To find out more of the history of SHSU Baseball or Dewitte Holleman Field come visit the SHSU University Archives.
“Throughout the history of Sam Houston Normal she has been an institution of service-never has she failed to take part in any worthy movement or fallen down in any great undertaking.” From the The Alcalde, 1918. World War I was no different from 1917-1919 Sam Houston sent 200 of the finest young men “over there”; to Europe to fight for the great struggle of Democracy.
At home, the Sam Houston Normal Institute established a unit of the SATC, Students Army Training Course, where students could enlist as privates and continue their education. These soldiers/students bunked in the Austin Hall Building; sleep on mattresses bought from the Texas Penitentiary, and did drills and exercises as if they were in boot camp.
The above photographs shows the SATC on campus. Note the bottom right photograph of the campus. In front on the left is the Manual Training/Agriculture Building. In the middle with three floors is Austin Hall. In the back photograph, there are the spires of the Old Main Building. The top middle photograph shows the back of Austin Hall before the new columns and extra door, were added later as the college grew to the south.
To see more WWI materials in the archives come visit us in the Newton Gresham Library, room 400.
Standing by the Reynolds/Farris cabin on the grounds of the Sam Houston Memorial Museum.
SHSU students help in putting together the pieces of the Cabin on the Square, The Houstonian, 9/11/2001
On Sunday, my daughter, granddaughter, and your SHSU University Archivist headed to the Sam Houston Memorial Museum Park to run off some of my 2-year old granddaughter’s energy.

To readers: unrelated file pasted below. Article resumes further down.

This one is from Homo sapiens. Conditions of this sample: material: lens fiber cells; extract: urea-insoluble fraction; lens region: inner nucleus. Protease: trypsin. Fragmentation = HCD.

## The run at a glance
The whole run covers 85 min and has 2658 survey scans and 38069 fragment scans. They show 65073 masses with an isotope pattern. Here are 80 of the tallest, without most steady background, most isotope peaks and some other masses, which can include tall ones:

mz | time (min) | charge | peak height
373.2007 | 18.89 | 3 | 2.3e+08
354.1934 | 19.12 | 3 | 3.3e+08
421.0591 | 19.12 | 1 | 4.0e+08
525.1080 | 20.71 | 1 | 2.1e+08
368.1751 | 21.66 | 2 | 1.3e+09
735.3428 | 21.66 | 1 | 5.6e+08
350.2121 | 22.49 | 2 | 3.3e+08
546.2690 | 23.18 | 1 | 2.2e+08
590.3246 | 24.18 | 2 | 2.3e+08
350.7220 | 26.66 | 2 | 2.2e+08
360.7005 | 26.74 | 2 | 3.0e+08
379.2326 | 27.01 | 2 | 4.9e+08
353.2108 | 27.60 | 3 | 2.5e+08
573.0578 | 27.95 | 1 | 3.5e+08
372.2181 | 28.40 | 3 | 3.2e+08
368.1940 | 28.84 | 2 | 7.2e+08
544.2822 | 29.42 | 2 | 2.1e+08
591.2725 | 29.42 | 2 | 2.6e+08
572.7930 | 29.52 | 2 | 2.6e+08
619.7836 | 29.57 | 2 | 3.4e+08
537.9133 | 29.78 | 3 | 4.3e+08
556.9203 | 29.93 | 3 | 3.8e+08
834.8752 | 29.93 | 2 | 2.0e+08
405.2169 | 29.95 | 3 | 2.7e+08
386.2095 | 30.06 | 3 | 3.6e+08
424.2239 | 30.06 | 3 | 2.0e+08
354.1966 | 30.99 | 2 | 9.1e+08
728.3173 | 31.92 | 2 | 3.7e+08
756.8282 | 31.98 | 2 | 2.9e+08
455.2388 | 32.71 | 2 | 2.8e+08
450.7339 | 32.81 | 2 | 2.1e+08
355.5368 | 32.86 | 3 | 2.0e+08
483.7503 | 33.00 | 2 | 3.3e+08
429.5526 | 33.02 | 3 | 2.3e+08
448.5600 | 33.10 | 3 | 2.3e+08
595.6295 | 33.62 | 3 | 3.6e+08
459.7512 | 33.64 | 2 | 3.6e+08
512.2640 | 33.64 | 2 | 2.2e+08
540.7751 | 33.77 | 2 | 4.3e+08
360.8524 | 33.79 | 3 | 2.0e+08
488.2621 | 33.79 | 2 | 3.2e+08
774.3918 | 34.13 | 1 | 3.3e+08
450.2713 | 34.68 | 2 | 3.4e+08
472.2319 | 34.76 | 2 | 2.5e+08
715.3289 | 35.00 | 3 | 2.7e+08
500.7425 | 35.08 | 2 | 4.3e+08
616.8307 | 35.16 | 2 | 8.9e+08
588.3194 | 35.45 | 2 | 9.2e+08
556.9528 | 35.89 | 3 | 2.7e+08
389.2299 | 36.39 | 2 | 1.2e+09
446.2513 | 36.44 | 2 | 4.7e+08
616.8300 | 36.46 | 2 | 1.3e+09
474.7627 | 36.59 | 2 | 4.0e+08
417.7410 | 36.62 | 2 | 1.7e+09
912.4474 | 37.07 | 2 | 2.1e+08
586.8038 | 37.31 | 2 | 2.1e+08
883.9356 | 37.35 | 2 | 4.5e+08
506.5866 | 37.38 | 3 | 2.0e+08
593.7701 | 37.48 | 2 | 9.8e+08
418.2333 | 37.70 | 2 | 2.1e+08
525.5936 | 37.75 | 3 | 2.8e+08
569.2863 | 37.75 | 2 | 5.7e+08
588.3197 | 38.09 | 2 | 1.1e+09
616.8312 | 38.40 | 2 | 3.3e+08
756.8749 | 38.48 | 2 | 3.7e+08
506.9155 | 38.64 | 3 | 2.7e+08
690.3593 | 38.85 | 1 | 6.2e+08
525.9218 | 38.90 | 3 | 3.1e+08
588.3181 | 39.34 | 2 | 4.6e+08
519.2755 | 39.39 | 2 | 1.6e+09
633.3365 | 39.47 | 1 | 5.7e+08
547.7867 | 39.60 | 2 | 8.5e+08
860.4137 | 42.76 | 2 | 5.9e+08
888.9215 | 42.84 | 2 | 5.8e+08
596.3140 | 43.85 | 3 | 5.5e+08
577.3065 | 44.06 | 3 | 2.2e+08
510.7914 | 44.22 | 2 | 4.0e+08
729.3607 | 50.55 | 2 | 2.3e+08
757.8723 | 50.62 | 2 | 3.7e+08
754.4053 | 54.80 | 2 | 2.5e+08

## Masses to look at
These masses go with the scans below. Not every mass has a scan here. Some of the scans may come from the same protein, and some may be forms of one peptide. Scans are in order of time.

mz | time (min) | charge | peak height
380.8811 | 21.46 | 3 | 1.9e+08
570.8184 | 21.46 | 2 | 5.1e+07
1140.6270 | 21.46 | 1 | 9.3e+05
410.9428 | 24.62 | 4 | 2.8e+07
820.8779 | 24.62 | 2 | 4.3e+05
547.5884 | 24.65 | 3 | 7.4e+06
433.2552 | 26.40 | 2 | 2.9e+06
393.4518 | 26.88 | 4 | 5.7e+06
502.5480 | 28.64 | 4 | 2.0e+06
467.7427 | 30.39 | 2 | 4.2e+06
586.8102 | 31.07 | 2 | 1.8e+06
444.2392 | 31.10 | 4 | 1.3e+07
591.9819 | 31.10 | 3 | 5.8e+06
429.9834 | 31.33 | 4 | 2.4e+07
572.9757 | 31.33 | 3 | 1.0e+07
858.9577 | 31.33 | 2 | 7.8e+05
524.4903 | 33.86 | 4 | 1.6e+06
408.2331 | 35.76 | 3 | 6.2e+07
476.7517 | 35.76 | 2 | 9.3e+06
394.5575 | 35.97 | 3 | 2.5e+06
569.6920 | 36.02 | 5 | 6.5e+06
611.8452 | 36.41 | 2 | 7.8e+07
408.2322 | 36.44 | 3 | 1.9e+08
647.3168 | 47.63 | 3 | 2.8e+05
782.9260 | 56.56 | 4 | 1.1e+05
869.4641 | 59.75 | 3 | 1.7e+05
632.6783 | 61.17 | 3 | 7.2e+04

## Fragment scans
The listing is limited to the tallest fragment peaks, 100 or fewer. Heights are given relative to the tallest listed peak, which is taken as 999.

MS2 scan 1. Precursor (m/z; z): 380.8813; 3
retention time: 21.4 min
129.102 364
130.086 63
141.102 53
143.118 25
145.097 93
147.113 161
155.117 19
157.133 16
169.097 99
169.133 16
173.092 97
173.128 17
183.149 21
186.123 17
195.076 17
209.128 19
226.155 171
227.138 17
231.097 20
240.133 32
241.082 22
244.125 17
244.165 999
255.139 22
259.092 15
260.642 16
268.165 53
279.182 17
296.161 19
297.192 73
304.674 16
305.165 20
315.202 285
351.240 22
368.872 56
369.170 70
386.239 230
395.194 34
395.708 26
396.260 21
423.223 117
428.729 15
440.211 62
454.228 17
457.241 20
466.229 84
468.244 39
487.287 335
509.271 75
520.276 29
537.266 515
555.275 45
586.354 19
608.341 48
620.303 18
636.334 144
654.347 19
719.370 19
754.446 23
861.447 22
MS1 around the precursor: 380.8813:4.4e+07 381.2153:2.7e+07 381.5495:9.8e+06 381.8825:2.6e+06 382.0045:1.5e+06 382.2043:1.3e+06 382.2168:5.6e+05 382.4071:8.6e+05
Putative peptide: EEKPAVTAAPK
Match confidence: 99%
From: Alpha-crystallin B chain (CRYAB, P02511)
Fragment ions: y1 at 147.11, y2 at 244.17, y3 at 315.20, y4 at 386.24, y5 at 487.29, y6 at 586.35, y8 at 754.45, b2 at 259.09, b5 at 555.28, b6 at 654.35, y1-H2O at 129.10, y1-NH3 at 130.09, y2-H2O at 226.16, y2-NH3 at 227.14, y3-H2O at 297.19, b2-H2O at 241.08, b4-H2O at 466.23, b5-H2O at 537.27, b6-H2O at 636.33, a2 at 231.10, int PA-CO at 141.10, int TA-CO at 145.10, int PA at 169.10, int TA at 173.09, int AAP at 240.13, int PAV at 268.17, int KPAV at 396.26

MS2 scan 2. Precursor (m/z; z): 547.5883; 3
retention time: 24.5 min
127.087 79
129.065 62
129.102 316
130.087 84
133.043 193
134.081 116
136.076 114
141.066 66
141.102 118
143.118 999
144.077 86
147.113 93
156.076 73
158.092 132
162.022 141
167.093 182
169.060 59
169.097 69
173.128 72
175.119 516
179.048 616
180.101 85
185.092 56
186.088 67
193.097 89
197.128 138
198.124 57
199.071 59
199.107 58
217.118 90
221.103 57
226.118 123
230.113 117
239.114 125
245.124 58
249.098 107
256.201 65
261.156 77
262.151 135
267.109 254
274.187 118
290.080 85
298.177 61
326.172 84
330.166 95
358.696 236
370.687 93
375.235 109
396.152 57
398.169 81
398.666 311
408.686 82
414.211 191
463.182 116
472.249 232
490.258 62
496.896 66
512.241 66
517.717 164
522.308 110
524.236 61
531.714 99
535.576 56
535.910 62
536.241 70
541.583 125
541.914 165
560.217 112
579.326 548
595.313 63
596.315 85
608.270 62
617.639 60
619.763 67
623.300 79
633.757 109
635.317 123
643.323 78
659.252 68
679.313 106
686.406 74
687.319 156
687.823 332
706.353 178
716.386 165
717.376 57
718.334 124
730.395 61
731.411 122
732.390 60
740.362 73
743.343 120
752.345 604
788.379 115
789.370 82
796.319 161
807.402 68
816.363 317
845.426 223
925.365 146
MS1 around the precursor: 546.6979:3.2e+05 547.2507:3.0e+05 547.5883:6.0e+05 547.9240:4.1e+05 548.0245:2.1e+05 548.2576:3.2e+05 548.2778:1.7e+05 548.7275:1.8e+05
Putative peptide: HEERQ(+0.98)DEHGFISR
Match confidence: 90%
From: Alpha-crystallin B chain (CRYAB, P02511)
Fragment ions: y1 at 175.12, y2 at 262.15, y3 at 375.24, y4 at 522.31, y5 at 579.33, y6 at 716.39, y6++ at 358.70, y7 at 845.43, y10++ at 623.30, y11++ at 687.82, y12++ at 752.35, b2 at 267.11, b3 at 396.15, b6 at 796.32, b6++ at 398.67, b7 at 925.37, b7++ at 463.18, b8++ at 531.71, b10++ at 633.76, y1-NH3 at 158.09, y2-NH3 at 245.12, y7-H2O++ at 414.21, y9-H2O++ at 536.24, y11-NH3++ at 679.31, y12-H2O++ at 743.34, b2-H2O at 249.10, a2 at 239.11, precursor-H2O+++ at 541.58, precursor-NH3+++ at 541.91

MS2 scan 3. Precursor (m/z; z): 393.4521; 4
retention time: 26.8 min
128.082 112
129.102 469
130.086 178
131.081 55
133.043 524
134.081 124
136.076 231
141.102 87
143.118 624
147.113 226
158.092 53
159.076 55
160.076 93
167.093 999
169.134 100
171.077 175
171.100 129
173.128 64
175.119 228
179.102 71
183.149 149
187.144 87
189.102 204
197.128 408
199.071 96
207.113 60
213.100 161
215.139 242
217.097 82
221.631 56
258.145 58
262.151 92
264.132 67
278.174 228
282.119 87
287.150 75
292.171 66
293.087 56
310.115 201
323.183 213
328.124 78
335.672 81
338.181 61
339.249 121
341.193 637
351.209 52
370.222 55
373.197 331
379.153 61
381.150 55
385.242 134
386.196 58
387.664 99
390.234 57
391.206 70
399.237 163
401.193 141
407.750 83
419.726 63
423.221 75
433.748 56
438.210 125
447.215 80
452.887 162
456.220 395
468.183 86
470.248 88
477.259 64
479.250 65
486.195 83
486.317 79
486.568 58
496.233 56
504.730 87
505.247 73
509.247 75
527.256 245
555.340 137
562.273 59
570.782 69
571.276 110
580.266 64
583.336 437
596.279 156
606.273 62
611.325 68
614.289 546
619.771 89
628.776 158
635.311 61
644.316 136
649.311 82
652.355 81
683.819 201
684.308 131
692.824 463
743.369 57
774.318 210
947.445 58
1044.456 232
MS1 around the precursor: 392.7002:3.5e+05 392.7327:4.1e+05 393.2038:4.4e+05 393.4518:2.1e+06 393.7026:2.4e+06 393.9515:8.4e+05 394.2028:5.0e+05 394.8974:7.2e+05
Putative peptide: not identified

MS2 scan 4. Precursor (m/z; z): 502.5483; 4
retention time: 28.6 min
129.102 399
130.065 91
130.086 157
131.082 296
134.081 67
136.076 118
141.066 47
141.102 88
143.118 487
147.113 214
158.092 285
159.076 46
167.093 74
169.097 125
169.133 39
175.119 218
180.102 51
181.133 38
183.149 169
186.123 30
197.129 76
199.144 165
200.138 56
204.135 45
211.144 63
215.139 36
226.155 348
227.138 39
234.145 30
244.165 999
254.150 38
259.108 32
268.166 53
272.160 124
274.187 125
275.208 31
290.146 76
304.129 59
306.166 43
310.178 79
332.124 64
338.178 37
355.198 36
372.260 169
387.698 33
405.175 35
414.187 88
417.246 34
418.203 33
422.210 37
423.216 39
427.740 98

Heading up the driveway by the Steamboat House there in front of us on a trailer was the Roberts/Farris Cabin; also known as, “The Cabin on the Square.” Fighting the crazy wind blowing I immediately walked towards the cabin and realized two things: I never knew just how small the 176-year-old cabin was and how sad I felt for the little cabin. Taken apart in pieces in 2001, than put back together by history students from Sam Houston State on the square where it finally found a new home only to move again 15 years later. Thankfully, all in one piece this time. Sitting there on a trailer besides the Woodland Home, Bear Bend Cabin, and the old Exhibit Hall, the cabin just looked tired and unhappy.
Not to worry little cabin, you are in BearKat country now. Here we take our motto seriously, “The Measure of a Life is It’s Service.” The people, who work at the Sam Houston Memorial Museum, know how to treat historic buildings big and small. They will have you settled in no time and once again, there will be all kinds of visitors to come visit you to ooh and awe over your simple beauty.
To see more history about the Roberts/Ferris cabin come and visit the Special Collection Department in the Newton Gresham Library. You can also read, Cabin Fever: The Roberts-Farris Cabin: A Campus, A Cabin, A Community.” A brief account of the Life and Times of the Builders and Residents of a Small Log Cabin in Walker County. This title is available at call number: F392 .W24 C75 2002.